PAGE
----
Rev. Ken Kovacs preaches to the congregation at Catonsville Presbyterian Church


Wonder of All Wonders

December 24, 2021

Christmas Eve/ 2021


Early this morning, before sunrise, I put the kettle on in the kitchen and thought about all that still needed to be done today and what this evening might look like, our second COVID Christmas. I thought ahead to our Family Service, which we held outdoors in our pavilion this afternoon, a first for us (and it was wonderful), and I thought about this service.  And then, from out of nowhere, these words surfaced from someplace deep in me, “Don’t let anything steal your joy.”

Our lives are full of fear and anxiety these days. Sadness fills the air. It’s been a challenging year on many fronts. I know, and I’m sure you know too, many people who are carrying many burdens which have nothing to do with the pandemic; the pandemic only makes matters worse. It’s vital for us to be honest with our feelings, acknowledge where we are, and be real and not lost in denial. And yet, at the same time, we must not ignore what the mystery of this night proclaims. We need to hold it in tension. There is a deeper joy, a deeper reality, a deeper truth, a deeper “magic,” as C. S. Lewis (1898-1963) would say, revealed in the life of the baby born in Bethlehem. Yes, the “hopes and fears of all the years,” as Phillips Brooks (1835-1893) wrote, “are met in thee this night.” The babe of Bethlehem—he knows our hopes and fears; he’s the one who bears us through our hopes and fears.

On Christmas Eve, 1865, Phillips Brooks rode on horseback from the heights of Jerusalem down to Bethlehem, which is about six miles away.  Phillips Brooks was a highly accomplished scholar and Episcopalian priest who served churches in Philadelphia and Boston. On the way to Bethlehem, he stopped in Shepherds’ Field before going to the Church of the Nativity in Bethlehem, built on the traditional site of Jesus’ birth.  He went into the church and during the service and had something of a religious experience.  Several years later, he wrote a poem. Brooks asked his organist at Holy Trinity, Lewis Redner (1831-1908), to compose a tune.  After several weeks struggling to come up with one, Redner awoke on Christmas Day 1868 “with the melody ringing in his ears, fully formed and harmonized.” We know it as “O Little Town of Bethlehem.”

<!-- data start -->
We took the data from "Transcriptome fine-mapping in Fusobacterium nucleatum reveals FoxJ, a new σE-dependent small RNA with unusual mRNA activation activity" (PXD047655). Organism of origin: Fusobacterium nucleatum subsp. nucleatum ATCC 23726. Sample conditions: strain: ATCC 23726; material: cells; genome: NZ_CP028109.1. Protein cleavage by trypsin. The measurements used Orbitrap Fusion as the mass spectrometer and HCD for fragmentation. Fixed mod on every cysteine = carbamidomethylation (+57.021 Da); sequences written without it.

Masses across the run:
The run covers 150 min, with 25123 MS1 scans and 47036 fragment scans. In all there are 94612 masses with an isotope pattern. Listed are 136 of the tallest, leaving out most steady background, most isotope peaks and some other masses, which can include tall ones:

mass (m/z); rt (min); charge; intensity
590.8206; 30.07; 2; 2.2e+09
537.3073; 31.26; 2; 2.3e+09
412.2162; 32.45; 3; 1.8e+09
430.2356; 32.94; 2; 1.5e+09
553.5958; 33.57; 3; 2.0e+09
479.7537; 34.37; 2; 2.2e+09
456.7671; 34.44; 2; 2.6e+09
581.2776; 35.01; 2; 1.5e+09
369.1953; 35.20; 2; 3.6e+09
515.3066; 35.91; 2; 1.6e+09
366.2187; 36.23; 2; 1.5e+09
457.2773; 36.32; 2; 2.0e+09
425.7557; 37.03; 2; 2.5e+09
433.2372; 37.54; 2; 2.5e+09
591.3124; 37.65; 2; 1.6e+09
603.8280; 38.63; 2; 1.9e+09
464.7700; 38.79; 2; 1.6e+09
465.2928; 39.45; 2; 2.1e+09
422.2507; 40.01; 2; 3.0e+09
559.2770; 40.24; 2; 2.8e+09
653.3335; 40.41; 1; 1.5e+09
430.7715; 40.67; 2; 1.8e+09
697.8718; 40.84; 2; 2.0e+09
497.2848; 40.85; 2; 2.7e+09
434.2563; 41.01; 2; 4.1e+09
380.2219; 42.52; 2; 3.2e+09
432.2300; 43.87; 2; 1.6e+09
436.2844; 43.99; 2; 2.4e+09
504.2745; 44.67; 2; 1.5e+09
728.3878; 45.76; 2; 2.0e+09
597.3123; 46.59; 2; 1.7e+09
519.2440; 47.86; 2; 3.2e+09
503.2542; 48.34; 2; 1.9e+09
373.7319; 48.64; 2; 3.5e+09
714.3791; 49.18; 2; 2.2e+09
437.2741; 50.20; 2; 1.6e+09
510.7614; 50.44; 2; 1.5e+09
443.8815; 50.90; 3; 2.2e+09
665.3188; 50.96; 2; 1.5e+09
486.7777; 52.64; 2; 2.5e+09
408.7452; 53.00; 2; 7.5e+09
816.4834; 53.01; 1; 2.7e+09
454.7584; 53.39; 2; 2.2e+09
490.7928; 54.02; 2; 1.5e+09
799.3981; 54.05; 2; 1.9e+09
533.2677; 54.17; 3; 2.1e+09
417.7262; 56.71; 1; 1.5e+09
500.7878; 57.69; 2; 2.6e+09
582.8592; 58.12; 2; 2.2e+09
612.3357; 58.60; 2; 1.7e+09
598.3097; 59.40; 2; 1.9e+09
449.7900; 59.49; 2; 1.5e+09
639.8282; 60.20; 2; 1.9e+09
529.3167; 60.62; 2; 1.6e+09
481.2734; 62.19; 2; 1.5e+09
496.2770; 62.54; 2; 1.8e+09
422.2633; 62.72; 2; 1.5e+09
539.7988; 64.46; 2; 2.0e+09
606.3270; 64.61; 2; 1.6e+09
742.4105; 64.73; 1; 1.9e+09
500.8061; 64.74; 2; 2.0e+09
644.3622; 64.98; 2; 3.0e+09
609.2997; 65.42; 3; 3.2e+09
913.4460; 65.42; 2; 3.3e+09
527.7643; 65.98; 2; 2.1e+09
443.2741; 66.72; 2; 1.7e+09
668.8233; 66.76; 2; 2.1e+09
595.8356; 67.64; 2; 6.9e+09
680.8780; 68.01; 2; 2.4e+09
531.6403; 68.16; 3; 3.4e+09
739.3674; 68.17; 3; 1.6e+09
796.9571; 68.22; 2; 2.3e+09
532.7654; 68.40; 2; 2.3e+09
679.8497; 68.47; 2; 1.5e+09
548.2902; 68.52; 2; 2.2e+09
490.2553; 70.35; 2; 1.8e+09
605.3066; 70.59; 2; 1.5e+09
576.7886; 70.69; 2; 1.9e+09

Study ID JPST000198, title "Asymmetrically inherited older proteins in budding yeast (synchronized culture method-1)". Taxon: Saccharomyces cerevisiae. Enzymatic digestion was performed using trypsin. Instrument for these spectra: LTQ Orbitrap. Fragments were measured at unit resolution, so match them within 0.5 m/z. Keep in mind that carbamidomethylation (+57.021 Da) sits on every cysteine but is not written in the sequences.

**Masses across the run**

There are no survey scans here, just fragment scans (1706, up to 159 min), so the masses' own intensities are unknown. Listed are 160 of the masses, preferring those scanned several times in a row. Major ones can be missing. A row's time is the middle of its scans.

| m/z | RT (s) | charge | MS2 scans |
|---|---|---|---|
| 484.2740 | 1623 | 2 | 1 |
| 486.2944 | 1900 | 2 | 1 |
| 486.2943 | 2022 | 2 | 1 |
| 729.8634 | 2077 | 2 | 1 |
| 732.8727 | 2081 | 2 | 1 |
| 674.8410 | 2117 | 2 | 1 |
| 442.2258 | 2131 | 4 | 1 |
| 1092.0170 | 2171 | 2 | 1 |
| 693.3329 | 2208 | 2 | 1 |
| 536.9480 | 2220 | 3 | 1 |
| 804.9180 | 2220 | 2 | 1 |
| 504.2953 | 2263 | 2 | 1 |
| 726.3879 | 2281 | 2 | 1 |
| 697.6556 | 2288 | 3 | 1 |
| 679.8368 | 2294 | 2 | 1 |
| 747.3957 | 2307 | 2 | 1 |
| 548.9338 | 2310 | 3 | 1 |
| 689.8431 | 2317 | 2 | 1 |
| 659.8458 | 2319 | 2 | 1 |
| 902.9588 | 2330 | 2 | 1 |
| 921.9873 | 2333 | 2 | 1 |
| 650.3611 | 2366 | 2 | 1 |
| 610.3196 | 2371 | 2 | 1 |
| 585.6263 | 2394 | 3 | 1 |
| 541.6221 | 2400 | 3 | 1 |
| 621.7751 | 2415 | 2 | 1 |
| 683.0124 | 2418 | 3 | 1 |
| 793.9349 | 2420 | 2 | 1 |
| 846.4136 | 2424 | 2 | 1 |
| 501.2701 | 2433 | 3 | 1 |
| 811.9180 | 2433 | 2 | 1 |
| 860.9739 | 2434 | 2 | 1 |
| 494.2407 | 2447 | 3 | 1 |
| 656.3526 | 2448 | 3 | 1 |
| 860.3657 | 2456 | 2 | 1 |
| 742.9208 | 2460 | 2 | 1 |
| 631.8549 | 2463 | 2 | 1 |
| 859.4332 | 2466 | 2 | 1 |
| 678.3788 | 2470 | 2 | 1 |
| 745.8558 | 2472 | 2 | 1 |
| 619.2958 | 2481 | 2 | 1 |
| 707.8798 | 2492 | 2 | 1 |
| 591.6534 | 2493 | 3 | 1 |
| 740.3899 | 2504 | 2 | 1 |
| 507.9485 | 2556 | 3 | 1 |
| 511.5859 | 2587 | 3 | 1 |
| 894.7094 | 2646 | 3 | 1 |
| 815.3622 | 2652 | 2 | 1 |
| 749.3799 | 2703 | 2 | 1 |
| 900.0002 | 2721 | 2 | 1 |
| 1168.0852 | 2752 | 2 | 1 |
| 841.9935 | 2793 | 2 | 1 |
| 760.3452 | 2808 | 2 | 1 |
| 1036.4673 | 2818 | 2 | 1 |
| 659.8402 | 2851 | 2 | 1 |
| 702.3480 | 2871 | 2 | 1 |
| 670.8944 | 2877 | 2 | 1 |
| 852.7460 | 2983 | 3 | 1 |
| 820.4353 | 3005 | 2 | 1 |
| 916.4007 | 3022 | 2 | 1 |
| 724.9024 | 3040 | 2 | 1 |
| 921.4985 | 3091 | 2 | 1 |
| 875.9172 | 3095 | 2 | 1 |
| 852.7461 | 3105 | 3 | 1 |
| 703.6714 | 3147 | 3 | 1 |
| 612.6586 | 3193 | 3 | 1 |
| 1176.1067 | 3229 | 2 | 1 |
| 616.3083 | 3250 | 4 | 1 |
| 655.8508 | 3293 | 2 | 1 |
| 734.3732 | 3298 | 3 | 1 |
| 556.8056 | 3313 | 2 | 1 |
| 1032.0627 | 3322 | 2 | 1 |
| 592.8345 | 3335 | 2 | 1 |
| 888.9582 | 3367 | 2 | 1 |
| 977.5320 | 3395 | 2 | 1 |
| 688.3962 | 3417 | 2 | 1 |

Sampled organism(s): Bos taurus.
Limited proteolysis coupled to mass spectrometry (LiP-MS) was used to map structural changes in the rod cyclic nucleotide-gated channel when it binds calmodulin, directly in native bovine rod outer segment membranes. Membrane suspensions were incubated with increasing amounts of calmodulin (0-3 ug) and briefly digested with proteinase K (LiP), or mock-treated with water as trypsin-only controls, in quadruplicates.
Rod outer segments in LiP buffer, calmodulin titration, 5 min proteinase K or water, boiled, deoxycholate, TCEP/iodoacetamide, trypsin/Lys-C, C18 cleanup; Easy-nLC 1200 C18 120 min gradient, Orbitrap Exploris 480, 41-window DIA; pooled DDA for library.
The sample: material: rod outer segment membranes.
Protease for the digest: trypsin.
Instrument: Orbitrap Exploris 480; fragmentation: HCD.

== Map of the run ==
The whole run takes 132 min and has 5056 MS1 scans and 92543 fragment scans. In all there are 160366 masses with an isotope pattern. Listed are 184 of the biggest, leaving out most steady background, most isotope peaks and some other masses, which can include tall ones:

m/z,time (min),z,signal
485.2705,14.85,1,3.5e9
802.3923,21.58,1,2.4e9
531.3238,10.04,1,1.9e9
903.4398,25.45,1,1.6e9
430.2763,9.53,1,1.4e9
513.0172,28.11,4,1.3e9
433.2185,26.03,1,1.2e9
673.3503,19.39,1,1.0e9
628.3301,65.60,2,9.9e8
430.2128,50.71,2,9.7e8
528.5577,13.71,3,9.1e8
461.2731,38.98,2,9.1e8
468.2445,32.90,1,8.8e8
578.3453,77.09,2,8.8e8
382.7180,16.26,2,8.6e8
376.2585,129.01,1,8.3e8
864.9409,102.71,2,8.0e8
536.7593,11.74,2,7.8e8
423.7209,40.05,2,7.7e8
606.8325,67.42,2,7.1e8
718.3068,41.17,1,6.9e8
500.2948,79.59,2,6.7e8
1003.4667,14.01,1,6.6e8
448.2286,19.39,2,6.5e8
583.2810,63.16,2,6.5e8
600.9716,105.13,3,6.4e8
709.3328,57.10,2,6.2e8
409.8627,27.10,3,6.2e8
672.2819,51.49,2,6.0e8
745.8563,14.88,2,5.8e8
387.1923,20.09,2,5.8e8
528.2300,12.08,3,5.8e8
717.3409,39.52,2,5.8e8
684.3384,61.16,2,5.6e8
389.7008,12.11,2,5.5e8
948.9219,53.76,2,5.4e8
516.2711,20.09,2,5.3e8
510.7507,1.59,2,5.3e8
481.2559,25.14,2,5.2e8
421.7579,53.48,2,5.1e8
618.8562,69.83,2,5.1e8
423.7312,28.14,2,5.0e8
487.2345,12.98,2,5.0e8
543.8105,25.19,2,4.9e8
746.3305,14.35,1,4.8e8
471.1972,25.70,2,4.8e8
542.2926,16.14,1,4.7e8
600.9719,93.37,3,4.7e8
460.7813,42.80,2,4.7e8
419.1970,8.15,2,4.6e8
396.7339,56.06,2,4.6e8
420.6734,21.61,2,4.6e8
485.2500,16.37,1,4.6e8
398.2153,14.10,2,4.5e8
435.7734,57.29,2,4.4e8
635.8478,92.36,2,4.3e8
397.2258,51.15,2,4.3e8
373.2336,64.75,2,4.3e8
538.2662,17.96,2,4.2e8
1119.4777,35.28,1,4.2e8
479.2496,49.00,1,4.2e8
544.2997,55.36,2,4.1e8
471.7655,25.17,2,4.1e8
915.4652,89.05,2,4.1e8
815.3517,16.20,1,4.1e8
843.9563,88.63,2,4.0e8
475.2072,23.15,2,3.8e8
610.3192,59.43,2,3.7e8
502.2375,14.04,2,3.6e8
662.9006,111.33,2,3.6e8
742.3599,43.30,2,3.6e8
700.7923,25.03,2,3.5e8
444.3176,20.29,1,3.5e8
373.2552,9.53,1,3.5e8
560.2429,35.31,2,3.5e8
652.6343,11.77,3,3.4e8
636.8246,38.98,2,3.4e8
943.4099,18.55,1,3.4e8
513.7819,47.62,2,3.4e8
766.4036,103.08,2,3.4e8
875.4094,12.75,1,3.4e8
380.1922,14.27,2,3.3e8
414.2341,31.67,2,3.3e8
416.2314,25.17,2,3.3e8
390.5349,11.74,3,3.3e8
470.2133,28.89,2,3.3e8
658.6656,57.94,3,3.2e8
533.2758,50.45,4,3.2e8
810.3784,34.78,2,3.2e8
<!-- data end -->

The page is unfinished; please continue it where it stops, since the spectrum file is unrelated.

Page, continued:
Religious experience, inspired creativity, imagination soaring, senses confounded, reason forced to bow before the limits of human knowledge and knowing, awe, wonder—all these, too, “met in thee tonight,” they are all directly connected to the divine at work in the world and within us. For “This is the irrational season,” the poet and author Madeleine L’Engle (1918-2007), perhaps best known for her work A Wrinkle in Time, once said, “This is the irrational season /When love blooms bright and wild./ Had Mary been filled with reason/ There’d have been no room for the child.”  L’Engle’s not knocking reason here. We all know what happens when we give up on reason and science and the terrible harm, even death, that can result.  But L’Engle is wise to remind us what if Mary let reason guide her, she might have said no to Gabriel. By “irrational,” L’Engle means that which is beyond reason, something other than reason, something more like mystery and wonder and awe. Mystery, wonder, awe—this is how we encounter the Holy in the world.